Thrombosis and Bleeding in Cancer Patients



Cancer patients are known to exhibit a hypercoagulable state with a high risk for thrombosis and pulmonary embolism. Recent data suggest that thromboprophylaxis in cancer patients is likely to be underused. This is important as there is some evidence that the use of low molecular weight heparin (LMWH) improves the response to chemotherapy and is also likely to be able to improve survival. In the palliative care setting, patients seem willing to accept the use of subcutaneous LMWH injections as compared to compression stockings because of the greater efficacy.

Research has also shown that the provident, structured use of blood products in patients undergoing chemotherapy reduces the need for them and therefore potential side effects to the patients. This also leads to reduced resource consumption and thus reduced economic strain on the healthcare system. Bleeding complications in cancer patients undergoing surgery are not infrequent and have recently been linked to reduced crosslinking capacity. Novel strategies for perioperative risk stratification in cancer patients have been developed. More clinical research is needed to improve our understanding of thrombosis and bleeding in cancer patients.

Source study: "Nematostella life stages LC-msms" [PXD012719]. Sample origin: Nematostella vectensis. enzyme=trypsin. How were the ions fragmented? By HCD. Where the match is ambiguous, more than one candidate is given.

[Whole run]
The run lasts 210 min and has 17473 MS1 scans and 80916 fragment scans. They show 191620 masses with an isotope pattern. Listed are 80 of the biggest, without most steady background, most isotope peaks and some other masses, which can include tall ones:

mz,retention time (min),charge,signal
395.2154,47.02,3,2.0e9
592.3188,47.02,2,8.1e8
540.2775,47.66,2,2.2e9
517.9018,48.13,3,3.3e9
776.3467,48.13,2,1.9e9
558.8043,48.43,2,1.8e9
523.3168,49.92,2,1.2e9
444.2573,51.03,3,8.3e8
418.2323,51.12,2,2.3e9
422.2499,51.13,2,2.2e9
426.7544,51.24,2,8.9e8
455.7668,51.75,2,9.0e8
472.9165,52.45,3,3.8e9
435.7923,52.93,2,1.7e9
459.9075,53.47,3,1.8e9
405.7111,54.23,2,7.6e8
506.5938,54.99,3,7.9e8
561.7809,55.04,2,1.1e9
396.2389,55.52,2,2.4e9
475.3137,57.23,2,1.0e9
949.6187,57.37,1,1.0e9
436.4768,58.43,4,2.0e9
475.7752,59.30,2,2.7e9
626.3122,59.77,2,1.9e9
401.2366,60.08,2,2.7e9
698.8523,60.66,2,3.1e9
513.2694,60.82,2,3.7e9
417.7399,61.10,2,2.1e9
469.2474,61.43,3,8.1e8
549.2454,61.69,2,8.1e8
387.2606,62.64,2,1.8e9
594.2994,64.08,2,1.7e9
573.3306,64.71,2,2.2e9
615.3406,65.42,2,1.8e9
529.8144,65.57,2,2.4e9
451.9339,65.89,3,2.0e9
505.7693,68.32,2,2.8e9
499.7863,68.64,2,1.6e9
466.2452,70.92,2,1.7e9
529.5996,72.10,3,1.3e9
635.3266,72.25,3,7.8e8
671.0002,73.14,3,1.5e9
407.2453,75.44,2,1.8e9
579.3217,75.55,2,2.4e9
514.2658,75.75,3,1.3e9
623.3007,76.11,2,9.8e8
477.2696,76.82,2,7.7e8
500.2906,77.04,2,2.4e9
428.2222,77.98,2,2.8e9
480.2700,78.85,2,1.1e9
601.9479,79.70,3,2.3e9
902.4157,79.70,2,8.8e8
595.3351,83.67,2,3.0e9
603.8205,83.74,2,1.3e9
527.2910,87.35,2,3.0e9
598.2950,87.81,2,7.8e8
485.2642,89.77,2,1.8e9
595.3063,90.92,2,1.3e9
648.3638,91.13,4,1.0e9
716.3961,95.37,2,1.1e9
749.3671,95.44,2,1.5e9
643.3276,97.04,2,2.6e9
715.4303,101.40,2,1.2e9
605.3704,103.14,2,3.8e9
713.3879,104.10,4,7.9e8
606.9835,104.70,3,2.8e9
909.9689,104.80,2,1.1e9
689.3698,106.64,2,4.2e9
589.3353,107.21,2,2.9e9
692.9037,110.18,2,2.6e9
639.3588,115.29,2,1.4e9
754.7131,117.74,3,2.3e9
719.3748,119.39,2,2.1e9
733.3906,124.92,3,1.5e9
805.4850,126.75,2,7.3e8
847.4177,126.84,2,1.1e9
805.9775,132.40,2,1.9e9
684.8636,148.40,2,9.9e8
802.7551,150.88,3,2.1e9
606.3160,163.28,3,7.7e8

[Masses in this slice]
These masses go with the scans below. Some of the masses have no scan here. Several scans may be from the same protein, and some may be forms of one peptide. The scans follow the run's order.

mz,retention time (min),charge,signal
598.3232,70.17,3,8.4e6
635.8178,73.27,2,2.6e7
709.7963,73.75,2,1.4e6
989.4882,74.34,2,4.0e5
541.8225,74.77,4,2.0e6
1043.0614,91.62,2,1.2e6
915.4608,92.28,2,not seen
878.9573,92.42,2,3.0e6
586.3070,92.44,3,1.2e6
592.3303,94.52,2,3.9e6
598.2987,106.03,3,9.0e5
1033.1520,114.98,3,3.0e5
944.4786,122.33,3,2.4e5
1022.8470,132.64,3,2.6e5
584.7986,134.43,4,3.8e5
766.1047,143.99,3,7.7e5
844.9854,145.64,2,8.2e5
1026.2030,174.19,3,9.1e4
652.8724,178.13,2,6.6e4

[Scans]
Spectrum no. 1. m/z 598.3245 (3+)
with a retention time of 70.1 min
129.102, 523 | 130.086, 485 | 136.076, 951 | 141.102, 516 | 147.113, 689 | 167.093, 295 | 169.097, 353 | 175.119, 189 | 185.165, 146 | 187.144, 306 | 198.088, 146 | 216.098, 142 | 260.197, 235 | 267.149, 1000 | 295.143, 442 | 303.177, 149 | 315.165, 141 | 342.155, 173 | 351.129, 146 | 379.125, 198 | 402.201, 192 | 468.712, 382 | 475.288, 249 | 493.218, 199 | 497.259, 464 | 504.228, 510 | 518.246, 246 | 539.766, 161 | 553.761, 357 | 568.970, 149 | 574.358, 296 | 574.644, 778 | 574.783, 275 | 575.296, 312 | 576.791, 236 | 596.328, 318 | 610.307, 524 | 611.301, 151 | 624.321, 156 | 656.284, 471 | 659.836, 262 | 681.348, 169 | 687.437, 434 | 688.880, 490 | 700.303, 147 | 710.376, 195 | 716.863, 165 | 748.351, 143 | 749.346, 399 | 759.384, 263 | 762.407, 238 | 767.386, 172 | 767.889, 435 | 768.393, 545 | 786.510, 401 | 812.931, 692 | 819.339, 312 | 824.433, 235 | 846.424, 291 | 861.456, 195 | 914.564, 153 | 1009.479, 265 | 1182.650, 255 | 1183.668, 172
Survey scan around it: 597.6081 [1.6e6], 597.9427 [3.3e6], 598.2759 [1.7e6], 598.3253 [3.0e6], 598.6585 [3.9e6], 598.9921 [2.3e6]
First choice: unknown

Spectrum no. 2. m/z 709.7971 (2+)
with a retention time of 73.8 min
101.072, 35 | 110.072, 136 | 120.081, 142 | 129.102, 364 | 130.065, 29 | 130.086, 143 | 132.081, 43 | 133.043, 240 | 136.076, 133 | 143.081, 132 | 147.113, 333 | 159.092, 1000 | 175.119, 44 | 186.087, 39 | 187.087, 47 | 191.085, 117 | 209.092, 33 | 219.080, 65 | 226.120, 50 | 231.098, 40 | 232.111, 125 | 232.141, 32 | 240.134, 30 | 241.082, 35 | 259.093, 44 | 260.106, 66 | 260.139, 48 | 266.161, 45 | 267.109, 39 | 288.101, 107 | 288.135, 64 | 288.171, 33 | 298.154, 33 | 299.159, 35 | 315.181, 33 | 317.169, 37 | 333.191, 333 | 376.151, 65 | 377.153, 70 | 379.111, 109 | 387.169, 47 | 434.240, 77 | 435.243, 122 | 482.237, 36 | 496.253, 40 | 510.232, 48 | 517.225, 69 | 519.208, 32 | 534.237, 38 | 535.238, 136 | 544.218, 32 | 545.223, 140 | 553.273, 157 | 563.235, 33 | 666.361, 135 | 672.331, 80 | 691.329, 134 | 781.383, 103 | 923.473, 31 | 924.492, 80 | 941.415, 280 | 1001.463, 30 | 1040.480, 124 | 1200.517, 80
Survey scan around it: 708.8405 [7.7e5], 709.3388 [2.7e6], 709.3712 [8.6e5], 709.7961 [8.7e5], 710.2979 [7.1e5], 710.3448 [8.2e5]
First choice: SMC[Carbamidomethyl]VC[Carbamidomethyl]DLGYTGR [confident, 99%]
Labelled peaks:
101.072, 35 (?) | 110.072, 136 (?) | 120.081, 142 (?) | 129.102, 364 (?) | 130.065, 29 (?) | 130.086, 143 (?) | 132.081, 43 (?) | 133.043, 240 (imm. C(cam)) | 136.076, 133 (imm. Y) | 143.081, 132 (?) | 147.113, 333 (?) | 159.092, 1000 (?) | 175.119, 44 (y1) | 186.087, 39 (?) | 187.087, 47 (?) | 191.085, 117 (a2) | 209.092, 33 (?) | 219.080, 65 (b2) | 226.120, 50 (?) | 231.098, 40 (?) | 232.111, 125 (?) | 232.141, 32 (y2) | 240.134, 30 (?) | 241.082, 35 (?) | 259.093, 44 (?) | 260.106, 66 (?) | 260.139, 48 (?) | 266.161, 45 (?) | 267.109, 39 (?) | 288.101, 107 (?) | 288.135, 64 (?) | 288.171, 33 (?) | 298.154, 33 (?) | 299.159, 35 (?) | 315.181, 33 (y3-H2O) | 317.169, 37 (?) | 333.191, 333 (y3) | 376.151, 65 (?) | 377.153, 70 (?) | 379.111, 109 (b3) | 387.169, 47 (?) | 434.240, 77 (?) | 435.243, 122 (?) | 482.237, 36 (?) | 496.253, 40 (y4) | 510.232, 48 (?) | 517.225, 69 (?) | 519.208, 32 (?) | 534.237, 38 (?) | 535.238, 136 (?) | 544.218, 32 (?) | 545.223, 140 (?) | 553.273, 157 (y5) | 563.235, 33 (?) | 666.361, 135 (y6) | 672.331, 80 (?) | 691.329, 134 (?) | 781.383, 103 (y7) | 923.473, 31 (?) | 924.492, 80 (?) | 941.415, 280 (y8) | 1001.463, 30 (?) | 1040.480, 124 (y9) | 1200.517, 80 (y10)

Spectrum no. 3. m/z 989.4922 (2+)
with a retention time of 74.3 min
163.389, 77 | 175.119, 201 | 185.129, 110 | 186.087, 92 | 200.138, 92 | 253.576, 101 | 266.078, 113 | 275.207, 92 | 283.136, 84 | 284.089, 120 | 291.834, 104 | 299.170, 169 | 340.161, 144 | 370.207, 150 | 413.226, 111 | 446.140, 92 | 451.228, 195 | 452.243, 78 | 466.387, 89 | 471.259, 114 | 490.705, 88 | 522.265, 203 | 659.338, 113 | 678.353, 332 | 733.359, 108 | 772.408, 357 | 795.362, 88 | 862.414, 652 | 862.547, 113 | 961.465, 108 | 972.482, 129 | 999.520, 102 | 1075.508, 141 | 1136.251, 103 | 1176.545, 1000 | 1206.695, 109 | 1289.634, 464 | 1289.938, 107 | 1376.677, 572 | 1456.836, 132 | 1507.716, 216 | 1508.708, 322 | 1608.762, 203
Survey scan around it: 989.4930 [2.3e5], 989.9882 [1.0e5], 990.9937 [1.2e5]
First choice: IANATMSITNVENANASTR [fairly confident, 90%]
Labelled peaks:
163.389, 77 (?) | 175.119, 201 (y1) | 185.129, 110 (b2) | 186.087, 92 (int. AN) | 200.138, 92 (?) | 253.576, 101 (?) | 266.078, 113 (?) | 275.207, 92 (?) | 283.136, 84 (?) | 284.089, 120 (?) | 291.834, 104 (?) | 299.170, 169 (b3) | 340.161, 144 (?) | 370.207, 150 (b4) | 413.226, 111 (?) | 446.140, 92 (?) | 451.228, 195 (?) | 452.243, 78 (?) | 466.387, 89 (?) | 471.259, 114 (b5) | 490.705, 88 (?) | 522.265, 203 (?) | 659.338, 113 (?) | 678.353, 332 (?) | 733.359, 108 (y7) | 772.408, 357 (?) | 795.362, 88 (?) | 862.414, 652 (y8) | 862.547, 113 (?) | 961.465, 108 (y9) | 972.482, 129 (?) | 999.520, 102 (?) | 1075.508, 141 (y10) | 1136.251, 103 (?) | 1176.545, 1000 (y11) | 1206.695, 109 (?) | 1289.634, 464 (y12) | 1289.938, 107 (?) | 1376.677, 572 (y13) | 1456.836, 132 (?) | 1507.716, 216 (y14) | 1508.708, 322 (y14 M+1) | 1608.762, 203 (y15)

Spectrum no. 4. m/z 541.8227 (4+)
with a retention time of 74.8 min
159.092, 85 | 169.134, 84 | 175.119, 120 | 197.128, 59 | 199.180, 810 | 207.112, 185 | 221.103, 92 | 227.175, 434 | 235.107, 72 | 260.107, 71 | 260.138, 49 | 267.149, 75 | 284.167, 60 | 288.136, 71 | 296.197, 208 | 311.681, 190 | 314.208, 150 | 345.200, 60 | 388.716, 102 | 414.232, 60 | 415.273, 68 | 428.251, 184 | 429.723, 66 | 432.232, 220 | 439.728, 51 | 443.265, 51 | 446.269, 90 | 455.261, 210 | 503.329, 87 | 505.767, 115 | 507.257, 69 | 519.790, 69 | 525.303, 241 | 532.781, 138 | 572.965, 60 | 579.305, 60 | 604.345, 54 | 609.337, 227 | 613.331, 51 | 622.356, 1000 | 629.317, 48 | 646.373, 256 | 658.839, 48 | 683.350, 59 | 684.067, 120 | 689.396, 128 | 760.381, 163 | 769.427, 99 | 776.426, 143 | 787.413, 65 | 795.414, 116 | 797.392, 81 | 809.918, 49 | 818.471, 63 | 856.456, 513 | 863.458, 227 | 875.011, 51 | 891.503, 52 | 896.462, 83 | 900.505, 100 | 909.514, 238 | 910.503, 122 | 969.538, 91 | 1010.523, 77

Acute Myelogenous Leukemia Polycythemia Vera Coagulation Activation Compression Stocking Portal Vein Tumor Thrombus 
These keywords were added by machine and not by the authors. This process is experimental and the keywords may be updated as the learning algorithm improves.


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Copyright information

© Society for Imaging Informatics in Medicine 2010

Authors and Affiliations

  1. 1.Institute for Clinical Chemistry and HematologyKantonsspital St. GallenSt. GallenSwitzerland
  2. 2.University of BernBernSwitzerland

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